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Film review: The Mercy

The story of one man's quixotic attempt to win a sailing race called The Golden Globe - but is The Mercy a prize winner? Linda Marric weighs anchor...

 

    Based on the incredible but all too true story of amateur sailor Donald Crowhurst's solo attempt to circumnavigate the globe, The Mercy is the new film from The Theory of Everything and Man On Wire director James Marsh.

    Starring Colin Firth as the man himself and Rachel Weisz as his long-suffering wife Clare, the film offers a deeply touching retelling of the events which led to one of the saddest stories in the history of modern competitive sailing.

    The year is 1968 and Donald Crowhust (Colin Firth) is preparing for the voyage of a lifetime. Spurred on by a wave of enthusiasm for the sport and the prospect of a handsome win, Crowhurst embarks on a project which could see him circumnavigating the globe alone in the hope of winning the very first Golden Globe Race.

    As the departure day approaches, Crowhurst begins to have doubts about his own abilities as a sailer and starts to wonder whether he should go through with it.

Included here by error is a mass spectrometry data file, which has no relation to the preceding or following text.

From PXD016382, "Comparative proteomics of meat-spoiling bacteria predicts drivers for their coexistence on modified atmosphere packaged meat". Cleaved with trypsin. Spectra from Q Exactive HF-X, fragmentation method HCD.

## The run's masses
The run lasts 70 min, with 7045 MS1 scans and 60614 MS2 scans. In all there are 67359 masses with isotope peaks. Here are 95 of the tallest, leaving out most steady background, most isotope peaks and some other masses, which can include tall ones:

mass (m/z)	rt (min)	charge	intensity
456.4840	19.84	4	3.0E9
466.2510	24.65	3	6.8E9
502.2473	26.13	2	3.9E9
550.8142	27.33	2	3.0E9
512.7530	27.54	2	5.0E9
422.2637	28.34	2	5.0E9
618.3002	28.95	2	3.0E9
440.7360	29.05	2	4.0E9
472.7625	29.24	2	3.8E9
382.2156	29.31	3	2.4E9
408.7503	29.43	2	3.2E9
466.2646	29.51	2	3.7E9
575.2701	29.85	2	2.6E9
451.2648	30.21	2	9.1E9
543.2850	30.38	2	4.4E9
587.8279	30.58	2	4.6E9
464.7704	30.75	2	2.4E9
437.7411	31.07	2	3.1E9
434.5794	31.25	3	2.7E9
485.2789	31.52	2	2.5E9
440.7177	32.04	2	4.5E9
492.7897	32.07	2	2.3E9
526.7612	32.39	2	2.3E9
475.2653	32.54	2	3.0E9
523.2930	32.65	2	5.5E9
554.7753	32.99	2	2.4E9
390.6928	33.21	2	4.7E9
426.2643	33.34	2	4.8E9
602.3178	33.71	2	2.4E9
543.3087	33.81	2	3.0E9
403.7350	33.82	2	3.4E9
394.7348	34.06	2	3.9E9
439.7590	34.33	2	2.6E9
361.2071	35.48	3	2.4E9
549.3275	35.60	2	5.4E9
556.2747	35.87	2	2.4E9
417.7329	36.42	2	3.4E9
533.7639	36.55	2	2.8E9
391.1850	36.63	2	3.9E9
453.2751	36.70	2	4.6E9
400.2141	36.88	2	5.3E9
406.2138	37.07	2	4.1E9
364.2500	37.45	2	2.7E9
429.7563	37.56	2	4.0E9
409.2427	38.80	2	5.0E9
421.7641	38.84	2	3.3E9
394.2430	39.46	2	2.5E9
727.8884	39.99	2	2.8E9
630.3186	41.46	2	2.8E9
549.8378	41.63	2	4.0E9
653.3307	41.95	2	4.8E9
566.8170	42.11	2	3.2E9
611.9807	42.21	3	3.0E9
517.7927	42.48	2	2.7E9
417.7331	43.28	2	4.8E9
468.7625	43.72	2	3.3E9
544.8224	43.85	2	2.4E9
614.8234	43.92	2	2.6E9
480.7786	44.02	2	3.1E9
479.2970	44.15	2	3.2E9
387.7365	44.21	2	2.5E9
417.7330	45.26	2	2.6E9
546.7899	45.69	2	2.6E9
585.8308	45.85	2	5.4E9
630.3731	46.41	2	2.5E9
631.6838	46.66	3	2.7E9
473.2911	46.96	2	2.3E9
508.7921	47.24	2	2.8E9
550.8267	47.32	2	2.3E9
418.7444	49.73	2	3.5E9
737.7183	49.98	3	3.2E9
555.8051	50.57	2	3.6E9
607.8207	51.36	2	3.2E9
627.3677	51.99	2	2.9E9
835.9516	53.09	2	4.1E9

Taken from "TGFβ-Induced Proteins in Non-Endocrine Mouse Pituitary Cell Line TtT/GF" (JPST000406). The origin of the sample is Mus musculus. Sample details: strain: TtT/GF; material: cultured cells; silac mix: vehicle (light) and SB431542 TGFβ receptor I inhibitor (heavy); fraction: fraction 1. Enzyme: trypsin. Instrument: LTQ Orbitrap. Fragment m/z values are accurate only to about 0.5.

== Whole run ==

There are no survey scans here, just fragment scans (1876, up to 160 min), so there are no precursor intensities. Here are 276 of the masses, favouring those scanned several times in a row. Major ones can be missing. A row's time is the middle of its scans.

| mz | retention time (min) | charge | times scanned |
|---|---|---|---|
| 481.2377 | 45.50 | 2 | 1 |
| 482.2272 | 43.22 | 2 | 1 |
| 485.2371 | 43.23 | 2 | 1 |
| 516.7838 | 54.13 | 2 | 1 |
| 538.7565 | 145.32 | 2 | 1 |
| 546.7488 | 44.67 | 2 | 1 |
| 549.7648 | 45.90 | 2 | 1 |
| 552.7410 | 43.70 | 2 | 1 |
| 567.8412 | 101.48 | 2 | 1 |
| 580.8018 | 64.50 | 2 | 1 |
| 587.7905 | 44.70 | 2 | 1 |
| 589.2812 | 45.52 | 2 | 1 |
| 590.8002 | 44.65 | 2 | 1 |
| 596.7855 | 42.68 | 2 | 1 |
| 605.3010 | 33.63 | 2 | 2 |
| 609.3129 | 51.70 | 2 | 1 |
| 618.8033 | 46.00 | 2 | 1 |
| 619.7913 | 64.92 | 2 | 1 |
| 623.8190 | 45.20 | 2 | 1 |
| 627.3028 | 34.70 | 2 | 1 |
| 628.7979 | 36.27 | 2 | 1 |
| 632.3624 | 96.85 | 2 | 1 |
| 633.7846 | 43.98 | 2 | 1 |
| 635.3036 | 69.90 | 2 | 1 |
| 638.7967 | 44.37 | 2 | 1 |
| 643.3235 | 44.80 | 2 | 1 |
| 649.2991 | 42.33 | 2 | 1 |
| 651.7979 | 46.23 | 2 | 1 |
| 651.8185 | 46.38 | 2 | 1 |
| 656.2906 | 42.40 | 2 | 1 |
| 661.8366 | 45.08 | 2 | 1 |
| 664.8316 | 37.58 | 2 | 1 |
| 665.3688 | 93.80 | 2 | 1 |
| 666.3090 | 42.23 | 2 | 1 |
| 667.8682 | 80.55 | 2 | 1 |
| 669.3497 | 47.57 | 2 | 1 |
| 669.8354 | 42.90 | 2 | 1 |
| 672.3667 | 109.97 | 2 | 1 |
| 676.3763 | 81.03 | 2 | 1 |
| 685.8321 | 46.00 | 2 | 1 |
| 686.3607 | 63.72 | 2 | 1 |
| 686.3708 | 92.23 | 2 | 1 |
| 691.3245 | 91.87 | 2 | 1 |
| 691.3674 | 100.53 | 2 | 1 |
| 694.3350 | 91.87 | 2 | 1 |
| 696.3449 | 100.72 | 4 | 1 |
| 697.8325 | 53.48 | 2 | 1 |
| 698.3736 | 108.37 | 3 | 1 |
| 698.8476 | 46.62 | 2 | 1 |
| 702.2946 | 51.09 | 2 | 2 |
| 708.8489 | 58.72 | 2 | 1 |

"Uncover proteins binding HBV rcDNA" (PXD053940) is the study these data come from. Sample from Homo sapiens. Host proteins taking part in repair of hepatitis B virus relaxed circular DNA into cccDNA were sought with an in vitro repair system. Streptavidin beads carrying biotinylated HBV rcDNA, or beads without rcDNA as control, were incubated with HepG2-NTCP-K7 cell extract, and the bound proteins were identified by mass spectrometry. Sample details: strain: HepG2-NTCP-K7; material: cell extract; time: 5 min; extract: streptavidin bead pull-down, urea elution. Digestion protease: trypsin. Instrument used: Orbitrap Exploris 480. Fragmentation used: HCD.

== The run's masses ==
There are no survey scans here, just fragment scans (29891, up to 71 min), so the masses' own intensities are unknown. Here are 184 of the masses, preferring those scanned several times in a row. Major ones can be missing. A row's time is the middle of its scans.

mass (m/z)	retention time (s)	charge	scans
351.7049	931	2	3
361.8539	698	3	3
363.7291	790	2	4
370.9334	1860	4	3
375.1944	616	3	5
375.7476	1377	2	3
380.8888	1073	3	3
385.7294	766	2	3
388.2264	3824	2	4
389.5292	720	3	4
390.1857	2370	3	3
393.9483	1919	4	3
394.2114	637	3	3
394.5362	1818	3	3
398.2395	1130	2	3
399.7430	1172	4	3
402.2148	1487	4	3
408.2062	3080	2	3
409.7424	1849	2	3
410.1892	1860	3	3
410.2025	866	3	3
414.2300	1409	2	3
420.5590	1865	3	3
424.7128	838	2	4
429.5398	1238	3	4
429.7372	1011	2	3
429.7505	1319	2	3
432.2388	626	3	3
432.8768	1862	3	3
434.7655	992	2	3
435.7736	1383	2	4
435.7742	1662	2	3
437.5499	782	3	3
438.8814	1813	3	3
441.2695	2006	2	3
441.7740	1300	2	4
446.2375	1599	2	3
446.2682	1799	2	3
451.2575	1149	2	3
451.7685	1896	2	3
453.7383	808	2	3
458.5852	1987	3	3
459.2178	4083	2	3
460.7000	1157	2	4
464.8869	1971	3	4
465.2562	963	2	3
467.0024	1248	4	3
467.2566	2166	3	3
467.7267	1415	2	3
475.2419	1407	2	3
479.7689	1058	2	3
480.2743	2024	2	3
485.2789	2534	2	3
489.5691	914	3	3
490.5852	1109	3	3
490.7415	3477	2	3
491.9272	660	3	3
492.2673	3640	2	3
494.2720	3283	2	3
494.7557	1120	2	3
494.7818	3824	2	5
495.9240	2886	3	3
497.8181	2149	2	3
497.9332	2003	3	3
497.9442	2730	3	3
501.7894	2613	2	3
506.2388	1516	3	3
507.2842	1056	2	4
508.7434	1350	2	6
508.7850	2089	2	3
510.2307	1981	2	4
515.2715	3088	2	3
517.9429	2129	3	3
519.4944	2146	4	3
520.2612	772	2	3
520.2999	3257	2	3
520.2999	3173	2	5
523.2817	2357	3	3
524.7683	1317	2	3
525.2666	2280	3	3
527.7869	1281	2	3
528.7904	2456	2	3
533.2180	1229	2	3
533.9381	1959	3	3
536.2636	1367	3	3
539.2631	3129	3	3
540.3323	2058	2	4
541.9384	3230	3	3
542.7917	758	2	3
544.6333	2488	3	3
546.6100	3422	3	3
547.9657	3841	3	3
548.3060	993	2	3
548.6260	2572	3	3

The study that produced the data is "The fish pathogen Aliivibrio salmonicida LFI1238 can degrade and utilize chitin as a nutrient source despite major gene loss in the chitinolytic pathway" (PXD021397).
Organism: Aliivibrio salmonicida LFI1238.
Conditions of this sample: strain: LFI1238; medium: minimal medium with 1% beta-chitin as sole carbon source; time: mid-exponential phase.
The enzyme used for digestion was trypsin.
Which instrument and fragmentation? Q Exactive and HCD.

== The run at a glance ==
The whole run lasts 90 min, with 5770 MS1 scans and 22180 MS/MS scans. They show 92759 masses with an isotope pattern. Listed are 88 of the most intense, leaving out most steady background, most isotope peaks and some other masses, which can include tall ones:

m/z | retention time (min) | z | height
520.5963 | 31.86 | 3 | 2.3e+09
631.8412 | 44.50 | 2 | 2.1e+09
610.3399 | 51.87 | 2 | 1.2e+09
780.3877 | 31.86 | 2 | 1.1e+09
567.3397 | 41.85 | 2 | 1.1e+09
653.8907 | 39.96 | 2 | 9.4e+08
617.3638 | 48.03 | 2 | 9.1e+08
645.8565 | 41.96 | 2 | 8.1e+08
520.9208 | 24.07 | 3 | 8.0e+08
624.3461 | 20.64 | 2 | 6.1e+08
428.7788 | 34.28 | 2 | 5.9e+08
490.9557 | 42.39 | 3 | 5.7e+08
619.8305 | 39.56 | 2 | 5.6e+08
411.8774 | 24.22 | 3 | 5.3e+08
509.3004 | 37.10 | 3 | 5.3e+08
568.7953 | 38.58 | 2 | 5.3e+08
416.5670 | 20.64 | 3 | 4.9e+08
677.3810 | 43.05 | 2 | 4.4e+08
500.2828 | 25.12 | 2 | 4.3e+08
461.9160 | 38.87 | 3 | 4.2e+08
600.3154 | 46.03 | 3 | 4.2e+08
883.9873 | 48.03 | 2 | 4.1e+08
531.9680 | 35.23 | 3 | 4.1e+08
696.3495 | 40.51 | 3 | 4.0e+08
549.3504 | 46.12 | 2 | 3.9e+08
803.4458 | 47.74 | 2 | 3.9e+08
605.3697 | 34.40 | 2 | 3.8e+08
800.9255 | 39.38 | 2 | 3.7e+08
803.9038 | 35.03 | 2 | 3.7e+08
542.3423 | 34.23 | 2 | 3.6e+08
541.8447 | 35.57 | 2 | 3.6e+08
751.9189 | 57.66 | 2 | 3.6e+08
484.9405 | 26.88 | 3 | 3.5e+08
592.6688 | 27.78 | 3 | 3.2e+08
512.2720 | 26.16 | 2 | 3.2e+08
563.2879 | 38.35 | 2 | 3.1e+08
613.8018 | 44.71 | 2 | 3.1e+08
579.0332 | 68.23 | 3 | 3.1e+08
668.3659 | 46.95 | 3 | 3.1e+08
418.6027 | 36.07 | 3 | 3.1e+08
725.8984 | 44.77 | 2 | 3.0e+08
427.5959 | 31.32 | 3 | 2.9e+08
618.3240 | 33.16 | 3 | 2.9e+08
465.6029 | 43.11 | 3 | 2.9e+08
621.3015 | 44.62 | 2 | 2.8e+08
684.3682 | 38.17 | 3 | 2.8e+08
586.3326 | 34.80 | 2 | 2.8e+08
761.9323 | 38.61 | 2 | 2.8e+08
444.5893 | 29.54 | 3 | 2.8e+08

Not wishing to let his financial backers or his own enthusiastic children down, the hapless sailor has to bite the bullet and pretend that he can still be in with a chance despite knowing almost nothing about the sport. However, things start to go pear-shaped when Crowhurst finds himself trailing behind everyone, and decides to lie about his whereabouts, which soon puts him ahead of some of the most seasoned competitors.

     Firth does a truly impressive job in depicting Crowhurst as a timid everyman seduced by the desire to be someone else. He offers the sailor as a man broken by his own actions and bewildered by the events taking place around him, while Weisz puts in a commendable turn as the dutiful Clare despite being given very little to work by a screenplay which is slightly lacking in places.

    However, it is David Thewlis as Crowhurst’s no-nonsense northern press agent, Rodney Hallworth, who steals almost every single scene he’s in. His blunt and concise manner manages to rise frequent smiles and guffaws, which if one is to be completely honest, is a welcome distraction from the doom and gloom taking place on screen.

    On the whole, March and Writer Scott Z. Burns offer a fairly conventional narrative held together with some commendable period set pieces and some very strong performances courtesy of Firth et al.  All in all, a perfectly well told story, which could have benefited from a stronger hook and perhaps a more believable female protagonist. 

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